MORRISTOWN, N.J. (AP) — A judge in New Jersey on Monday ordered Minnesota Vikings owners Zygi and Mark Wilf and their cousin, Leonard Wilf, to pay $84.5 million to two former business partners they defrauded in a 1980s real estate deal.
The ruling from Superior Court Judge Deanne Wilson covers compensatory and punitive damages to plaintiffs Josef Halpern and Ada Reichmann, the Minneapolis Star Tribune reported (http://bit.ly/18lQxpf). It also includes a redistribution of real estate profits dating to the lawsuit's initial filing in 1992.
Wilson ruled last month that the Wilfs and their cousin committed fraud, breach of contract and breach of fiduciary duty, and violated the state's civil racketeering laws. In a stinging rebuke, Wilson said then that Zygi Wilf demonstrated "bad faith and evil motive" in his trial testimony.
The Wilfs can appeal. Their attorneys were holding an early-evening conference call to comment on the ruling.
The Wilfs' New Jersey legal troubles raised concern that it could hamper construction of a new Vikings stadium. Zygi Wilf leads an ownership group, which includes Mark Wilf, that bought the Vikings in 2005 for $600 million.
Democratic Gov. Mark Dayton pushed hard for taxpayer funding of the stadium and often stood with the Wilfs at news conferences. But after Wilson's first ruling, Dayton said the lawsuit highlighted business practices by the Wilfs that "are far from the legal standards for doing business in Minnesota."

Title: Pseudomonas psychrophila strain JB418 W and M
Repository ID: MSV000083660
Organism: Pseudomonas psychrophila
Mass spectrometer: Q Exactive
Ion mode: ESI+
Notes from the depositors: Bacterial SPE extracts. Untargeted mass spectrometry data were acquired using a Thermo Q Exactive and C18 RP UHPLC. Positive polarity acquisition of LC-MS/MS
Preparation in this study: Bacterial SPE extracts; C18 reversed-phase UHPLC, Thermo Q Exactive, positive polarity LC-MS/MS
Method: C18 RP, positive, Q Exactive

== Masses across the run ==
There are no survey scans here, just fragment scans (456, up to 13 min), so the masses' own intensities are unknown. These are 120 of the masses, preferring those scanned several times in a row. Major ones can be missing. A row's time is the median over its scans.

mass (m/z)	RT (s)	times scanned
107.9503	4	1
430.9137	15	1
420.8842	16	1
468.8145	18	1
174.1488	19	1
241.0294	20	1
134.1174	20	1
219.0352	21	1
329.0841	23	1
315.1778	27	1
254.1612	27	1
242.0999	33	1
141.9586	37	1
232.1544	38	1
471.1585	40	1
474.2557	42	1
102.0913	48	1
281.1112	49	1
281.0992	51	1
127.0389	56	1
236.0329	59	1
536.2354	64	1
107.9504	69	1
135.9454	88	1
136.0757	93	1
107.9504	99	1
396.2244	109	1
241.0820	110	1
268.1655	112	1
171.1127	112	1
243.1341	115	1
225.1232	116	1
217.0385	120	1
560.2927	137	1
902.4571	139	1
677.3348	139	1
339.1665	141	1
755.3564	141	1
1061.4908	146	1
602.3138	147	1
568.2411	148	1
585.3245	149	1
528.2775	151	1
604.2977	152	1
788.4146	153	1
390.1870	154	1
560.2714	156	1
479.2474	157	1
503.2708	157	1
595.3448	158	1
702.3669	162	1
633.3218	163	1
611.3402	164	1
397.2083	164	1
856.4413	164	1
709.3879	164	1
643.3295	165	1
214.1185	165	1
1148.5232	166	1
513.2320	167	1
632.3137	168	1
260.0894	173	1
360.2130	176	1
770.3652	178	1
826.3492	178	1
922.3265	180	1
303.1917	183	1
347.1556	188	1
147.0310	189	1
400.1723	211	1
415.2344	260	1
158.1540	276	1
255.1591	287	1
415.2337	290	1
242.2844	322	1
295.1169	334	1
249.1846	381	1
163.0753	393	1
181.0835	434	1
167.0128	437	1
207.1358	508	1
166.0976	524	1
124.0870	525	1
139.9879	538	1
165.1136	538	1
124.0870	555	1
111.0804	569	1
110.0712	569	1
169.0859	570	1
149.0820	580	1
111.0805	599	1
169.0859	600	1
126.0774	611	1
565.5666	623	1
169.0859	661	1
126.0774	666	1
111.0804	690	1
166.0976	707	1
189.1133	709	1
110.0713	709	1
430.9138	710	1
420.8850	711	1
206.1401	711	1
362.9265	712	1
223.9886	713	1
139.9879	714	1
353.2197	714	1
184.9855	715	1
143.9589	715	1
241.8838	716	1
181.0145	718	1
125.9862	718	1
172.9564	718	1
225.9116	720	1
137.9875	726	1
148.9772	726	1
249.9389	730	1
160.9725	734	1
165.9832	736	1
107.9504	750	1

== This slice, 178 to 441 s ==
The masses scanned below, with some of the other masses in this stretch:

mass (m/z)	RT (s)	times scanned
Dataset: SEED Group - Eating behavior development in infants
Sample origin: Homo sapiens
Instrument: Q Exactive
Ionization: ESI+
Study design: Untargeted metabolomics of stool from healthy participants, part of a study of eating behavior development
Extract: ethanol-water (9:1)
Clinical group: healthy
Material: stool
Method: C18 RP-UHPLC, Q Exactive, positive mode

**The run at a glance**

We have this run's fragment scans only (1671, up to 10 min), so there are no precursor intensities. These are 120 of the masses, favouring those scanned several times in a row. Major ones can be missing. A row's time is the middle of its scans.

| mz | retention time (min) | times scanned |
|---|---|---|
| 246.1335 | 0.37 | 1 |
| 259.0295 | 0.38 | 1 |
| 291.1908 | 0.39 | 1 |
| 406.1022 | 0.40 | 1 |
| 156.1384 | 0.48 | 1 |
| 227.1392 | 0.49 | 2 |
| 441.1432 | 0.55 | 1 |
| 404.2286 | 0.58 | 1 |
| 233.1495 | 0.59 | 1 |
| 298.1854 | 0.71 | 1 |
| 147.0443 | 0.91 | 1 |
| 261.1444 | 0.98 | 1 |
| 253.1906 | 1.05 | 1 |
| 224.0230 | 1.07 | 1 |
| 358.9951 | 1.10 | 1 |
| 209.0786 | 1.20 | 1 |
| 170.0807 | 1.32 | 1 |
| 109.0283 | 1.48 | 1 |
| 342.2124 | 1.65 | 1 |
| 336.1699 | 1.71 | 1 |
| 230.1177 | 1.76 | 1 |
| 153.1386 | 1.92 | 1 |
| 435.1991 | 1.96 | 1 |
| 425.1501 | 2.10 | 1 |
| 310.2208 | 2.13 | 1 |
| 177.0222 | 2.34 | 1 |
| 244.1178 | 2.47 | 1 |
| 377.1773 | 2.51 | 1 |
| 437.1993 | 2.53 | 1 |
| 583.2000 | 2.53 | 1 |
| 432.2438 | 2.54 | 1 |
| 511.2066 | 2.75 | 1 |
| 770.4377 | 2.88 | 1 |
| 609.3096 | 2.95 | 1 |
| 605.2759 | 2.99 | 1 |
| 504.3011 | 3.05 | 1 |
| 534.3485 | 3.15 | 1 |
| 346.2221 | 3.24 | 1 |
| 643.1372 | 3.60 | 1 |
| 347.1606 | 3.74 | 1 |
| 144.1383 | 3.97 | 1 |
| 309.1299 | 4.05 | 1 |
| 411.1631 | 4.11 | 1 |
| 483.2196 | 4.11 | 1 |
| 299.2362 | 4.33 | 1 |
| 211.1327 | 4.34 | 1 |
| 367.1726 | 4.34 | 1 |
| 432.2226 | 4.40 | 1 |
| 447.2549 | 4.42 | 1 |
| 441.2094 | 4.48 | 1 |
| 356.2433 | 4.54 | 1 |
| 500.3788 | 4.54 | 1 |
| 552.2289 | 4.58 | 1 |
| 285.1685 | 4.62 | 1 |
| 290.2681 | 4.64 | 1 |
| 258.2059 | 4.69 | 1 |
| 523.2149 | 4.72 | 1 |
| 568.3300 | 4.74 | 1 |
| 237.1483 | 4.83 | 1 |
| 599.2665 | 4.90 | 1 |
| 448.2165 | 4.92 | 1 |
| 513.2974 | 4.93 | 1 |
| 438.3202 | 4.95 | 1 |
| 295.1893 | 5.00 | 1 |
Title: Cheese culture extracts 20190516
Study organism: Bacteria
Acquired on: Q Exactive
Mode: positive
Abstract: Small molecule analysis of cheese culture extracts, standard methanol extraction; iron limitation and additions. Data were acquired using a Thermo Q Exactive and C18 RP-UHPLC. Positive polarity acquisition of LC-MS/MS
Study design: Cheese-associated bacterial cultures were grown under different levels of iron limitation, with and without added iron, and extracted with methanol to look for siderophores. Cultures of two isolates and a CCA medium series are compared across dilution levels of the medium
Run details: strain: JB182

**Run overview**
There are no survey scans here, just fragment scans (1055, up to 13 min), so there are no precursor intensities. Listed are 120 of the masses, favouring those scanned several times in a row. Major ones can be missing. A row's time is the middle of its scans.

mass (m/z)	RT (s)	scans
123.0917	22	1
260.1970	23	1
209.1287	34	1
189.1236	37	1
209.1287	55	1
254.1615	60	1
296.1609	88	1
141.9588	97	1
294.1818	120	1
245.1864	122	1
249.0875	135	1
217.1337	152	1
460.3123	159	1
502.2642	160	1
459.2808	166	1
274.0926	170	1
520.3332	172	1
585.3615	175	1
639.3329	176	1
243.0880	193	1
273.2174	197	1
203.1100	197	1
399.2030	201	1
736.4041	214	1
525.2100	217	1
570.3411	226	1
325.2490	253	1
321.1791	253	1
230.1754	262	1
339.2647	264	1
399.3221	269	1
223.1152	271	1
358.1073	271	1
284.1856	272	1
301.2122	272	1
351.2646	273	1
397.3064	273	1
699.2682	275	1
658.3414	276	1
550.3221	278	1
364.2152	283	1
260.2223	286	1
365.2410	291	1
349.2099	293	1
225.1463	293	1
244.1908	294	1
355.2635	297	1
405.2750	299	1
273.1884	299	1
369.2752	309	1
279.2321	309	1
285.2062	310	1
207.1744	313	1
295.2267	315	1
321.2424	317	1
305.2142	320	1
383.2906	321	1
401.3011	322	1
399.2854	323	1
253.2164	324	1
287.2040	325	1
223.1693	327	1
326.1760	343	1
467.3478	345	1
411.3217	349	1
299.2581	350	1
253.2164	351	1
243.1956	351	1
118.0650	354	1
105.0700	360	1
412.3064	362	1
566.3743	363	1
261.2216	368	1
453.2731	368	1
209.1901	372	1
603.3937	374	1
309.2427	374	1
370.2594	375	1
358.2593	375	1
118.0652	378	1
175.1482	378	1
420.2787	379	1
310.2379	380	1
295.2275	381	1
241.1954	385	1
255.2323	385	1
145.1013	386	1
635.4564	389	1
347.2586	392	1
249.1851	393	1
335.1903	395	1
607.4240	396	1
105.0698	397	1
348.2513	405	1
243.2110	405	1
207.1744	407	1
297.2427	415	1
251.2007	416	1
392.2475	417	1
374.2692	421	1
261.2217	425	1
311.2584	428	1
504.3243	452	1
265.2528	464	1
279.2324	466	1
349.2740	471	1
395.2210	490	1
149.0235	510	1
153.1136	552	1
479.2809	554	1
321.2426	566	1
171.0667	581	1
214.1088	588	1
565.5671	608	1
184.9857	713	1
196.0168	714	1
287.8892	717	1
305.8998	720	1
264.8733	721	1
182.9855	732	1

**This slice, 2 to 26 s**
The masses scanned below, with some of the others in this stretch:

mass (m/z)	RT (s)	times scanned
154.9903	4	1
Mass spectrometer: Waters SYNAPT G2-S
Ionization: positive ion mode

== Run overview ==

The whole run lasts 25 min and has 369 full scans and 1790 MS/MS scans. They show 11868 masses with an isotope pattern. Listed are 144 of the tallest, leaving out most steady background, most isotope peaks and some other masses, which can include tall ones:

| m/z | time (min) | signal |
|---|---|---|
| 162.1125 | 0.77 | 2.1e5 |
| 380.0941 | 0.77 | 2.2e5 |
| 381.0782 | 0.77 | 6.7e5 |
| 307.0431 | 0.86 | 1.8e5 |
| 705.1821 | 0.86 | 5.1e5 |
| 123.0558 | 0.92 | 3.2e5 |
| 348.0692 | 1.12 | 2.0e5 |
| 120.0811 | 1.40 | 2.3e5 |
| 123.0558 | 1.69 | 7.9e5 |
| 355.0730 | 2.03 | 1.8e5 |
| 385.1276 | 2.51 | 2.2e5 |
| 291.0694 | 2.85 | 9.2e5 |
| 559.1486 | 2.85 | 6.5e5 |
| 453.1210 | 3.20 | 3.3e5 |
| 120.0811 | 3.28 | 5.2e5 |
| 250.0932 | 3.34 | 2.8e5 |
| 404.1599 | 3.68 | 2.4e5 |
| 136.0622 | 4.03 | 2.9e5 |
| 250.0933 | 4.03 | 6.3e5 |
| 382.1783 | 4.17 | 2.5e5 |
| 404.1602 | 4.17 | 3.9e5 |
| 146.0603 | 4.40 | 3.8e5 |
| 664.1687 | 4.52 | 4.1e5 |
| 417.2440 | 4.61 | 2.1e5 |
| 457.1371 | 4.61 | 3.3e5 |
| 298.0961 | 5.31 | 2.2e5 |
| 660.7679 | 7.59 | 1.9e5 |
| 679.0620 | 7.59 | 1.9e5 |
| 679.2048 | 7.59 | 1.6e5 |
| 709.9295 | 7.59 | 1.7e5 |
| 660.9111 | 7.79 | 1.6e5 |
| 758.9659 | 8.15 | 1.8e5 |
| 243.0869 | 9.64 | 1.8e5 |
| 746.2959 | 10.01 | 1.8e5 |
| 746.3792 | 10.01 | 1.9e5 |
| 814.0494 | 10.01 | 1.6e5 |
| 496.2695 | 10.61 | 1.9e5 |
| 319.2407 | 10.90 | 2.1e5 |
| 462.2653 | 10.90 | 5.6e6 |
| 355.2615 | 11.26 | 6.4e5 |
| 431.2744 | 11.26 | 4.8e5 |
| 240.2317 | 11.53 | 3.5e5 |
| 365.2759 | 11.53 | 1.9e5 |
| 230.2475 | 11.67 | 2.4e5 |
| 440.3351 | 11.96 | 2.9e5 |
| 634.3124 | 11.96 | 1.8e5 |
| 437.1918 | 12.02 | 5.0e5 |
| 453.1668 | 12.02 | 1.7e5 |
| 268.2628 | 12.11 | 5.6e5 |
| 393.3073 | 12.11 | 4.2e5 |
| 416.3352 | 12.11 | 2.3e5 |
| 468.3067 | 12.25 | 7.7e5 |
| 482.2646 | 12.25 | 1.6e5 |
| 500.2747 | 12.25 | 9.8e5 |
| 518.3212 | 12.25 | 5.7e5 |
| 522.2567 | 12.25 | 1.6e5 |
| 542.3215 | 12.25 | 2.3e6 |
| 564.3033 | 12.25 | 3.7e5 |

The Minnesota Sports Facilities Authority, which is supervising the stadium project, quickly launched a review of the Wilfs' finances to ensure they could still meet the Vikings' $477 million commitment to the nearly $1 billion stadium.
That review wrapped up earlier this month and found the Wilfs should have no problem meeting their commitment even in the face of the heaviest possible fines. The attorney who conducted the review described the Wilfs' wealth as "significant."
They also are eligible for an NFL loan of up to $200 million, and the stadium legislation lets them receive money from naming rights on seat licenses for season-ticket holders.
Halpern, of Brooklyn, N.Y., and his sister Reichmann, of Toronto, had said the Wilfs cheated them out of their share of profits from a 764-unit apartment complex in Montville, N.J. Halpern had been the complex's longtime manager.
An attorney for Halpern did not immediately return an email from The Associated Press seeking comment on the ruling.